by Jacques Werth and Carl Ingalls
Most salespeople are Go-Getters. That is their basic attitude.
They try to get an appointment with every prospect that might need what they sell. They try to get around gatekeepers. They try to get the prospect interested in their pitch by stressing benefits.
When they meet, they try to get the prospect to like them. They try to get the prospect to trust them. They try to get the prospect to understand the value of what they sell.
They try to get the prospect to say “Yes” using various tactics of subtle persuasion. They focus on overcoming every objection so they can get to the close. If not, they try to get the prospect to continue the sales process.
Most top sales producers are Go-Finders. That is their basic attitude.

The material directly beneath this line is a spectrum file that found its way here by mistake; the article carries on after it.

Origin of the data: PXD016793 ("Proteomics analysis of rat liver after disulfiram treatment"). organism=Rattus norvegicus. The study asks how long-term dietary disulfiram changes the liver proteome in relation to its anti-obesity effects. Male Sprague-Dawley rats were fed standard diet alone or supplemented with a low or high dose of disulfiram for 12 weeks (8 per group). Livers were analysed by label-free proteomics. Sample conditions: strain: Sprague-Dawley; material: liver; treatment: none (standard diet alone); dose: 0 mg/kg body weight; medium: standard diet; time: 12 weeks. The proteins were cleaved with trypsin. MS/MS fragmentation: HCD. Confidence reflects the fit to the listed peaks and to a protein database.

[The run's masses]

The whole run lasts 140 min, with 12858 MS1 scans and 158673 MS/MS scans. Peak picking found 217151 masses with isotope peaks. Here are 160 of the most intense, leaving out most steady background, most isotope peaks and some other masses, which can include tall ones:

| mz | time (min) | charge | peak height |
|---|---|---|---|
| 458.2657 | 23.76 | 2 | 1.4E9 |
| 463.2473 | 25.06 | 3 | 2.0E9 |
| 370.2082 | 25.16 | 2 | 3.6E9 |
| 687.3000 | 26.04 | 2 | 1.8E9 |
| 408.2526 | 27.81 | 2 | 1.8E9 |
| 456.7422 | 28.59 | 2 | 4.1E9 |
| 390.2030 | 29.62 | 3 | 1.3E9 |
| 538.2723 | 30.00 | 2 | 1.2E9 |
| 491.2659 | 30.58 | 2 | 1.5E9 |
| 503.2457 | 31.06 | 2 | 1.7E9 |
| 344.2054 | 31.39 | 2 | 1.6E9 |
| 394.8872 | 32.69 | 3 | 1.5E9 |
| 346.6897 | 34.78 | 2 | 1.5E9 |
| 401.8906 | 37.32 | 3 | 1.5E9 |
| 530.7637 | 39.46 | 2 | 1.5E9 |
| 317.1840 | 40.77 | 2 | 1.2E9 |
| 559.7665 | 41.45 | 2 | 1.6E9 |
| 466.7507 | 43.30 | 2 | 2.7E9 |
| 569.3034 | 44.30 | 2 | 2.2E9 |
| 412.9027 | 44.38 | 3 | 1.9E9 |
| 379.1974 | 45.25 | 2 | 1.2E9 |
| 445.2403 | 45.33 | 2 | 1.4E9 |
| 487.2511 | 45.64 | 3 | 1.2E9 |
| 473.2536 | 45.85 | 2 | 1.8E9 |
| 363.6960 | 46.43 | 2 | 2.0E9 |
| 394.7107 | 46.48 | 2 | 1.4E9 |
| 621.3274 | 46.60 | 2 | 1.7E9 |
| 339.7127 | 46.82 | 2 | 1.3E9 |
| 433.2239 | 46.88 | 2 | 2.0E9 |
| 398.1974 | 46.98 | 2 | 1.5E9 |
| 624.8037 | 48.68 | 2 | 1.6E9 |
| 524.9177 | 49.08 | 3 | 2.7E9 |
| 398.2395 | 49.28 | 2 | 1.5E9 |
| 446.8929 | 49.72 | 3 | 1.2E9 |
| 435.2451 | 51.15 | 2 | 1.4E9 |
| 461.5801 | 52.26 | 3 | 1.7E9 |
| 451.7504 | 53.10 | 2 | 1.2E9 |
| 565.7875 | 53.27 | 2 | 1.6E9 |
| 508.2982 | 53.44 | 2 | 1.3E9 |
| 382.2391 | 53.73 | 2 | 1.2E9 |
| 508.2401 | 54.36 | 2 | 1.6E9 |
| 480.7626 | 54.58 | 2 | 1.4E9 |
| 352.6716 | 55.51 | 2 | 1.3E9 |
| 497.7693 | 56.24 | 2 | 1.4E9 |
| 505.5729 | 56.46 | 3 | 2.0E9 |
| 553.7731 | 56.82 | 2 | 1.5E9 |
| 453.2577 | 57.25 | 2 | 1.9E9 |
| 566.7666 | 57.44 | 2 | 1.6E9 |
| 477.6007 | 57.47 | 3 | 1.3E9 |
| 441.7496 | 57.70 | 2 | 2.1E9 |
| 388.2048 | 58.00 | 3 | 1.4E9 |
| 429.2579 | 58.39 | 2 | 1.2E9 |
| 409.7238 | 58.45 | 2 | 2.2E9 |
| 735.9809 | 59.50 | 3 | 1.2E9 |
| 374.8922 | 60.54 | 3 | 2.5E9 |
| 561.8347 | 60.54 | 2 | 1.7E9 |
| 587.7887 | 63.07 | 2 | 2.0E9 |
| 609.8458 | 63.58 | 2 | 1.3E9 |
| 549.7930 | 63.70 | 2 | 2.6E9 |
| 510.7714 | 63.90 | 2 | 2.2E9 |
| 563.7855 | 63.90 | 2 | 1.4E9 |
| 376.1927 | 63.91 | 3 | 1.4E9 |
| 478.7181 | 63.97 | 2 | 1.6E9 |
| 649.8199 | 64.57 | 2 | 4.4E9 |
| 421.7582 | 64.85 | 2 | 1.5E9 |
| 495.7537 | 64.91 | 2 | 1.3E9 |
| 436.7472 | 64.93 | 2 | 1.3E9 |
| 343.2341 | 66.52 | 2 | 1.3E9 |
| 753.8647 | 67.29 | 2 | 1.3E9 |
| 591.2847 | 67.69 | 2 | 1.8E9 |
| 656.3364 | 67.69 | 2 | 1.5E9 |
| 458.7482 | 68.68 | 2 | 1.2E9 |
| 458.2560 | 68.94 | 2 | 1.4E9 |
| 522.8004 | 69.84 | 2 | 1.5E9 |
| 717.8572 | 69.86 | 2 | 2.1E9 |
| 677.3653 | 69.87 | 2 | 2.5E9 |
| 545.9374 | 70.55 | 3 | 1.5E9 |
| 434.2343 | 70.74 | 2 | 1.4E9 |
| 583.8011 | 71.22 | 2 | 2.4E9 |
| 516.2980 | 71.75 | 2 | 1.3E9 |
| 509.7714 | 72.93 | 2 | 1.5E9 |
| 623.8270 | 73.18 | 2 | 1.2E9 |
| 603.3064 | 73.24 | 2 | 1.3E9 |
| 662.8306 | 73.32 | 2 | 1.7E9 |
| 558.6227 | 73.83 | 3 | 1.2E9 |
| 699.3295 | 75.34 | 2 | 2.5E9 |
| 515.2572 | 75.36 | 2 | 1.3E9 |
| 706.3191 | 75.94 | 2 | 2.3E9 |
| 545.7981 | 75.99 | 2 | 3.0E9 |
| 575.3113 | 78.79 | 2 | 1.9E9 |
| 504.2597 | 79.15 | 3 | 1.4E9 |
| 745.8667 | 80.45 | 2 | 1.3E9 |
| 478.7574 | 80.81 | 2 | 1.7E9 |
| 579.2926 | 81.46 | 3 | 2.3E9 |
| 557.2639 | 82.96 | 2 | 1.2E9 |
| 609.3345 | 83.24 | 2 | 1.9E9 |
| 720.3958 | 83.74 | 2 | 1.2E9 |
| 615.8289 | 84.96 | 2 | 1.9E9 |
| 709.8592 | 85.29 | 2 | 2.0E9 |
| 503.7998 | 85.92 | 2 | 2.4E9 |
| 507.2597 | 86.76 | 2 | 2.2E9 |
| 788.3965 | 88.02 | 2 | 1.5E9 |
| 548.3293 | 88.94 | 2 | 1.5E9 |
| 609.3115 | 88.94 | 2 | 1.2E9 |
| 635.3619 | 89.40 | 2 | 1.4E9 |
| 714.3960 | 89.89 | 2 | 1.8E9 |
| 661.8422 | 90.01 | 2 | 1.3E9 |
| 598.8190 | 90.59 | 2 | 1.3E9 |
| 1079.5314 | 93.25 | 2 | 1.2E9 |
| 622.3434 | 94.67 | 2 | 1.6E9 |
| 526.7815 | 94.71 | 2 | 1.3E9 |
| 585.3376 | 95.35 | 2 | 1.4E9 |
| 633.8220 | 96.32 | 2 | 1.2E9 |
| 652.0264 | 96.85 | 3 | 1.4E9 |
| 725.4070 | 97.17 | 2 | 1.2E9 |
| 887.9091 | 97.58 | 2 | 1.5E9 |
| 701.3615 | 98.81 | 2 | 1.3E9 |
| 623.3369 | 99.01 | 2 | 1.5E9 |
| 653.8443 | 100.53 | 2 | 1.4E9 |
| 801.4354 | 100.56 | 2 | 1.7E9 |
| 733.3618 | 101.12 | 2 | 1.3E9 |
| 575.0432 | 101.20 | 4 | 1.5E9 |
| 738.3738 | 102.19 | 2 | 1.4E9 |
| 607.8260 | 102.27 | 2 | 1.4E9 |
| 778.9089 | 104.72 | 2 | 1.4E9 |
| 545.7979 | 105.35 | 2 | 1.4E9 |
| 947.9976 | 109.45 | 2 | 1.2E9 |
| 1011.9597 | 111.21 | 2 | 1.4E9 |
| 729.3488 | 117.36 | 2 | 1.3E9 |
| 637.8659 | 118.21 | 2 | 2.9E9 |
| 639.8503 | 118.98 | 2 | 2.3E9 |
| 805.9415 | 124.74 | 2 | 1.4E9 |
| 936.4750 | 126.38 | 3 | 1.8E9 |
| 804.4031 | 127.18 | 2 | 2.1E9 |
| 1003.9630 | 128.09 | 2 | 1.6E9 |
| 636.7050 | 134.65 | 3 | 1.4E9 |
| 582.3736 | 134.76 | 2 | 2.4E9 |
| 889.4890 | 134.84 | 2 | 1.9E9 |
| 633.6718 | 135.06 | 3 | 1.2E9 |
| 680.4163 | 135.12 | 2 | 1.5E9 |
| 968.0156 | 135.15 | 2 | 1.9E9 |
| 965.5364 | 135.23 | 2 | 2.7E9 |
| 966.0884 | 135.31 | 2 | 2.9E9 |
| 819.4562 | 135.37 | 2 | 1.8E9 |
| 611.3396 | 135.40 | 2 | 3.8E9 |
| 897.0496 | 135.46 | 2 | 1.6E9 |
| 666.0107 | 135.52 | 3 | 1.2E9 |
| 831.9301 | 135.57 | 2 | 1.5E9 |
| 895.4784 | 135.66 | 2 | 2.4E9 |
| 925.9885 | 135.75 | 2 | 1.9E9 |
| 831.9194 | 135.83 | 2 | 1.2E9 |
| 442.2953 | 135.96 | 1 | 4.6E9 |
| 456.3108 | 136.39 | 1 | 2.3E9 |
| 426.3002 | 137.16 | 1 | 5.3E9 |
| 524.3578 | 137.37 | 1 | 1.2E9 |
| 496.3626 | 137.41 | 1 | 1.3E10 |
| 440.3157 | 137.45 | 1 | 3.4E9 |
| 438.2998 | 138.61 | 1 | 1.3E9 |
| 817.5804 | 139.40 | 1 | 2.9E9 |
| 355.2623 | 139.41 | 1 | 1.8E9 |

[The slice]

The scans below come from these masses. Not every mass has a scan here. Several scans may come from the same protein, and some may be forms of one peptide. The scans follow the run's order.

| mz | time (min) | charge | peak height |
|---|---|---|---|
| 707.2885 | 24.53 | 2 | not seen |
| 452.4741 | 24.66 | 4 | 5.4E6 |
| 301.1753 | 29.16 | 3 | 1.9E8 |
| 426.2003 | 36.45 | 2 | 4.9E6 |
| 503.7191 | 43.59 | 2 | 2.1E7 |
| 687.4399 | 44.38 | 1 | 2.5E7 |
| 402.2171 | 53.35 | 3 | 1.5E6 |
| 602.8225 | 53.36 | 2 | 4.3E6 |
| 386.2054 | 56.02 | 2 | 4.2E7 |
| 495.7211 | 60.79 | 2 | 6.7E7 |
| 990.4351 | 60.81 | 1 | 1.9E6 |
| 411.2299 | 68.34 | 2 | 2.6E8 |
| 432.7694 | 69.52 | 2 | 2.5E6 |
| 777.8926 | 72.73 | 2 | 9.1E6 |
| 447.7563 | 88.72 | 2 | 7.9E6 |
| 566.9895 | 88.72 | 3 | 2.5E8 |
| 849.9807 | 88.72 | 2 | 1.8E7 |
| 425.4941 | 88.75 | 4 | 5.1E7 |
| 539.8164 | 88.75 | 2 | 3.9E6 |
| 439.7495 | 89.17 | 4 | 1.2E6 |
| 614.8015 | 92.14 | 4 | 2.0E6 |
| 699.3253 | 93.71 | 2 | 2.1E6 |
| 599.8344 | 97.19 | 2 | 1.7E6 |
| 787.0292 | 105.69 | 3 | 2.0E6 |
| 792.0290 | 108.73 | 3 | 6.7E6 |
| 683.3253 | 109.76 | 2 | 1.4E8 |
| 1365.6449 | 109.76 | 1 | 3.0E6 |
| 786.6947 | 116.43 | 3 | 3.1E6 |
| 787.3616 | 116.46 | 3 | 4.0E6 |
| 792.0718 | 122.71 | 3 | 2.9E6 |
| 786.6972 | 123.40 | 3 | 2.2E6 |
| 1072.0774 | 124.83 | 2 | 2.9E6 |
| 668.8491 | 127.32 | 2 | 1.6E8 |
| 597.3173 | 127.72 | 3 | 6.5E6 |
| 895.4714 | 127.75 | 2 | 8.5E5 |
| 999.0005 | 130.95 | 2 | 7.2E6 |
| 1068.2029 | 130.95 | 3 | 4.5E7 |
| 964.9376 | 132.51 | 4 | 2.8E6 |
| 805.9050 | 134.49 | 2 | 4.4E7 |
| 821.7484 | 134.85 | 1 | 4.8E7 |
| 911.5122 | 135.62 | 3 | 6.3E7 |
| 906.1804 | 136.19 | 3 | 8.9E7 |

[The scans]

They find people who want what they are selling. They find decision makers who are ready and able to buy. They find a way to work with gatekeepers, not against them.
When they meet, they find out how much they trust the prospect. They find any potential deal-breakers as early as possible. If they see a serious issue, they cut their losses and move on quickly.
In closing, they find out if each feature of their product or service will actually meet the prospect’s requirements. To find the truth and not just get a “yes,” they disclose all known disadvantages as well as the advantages.
The result is that the Go-Finders find a lot more sales in a lot less time than the Go-Getters can create.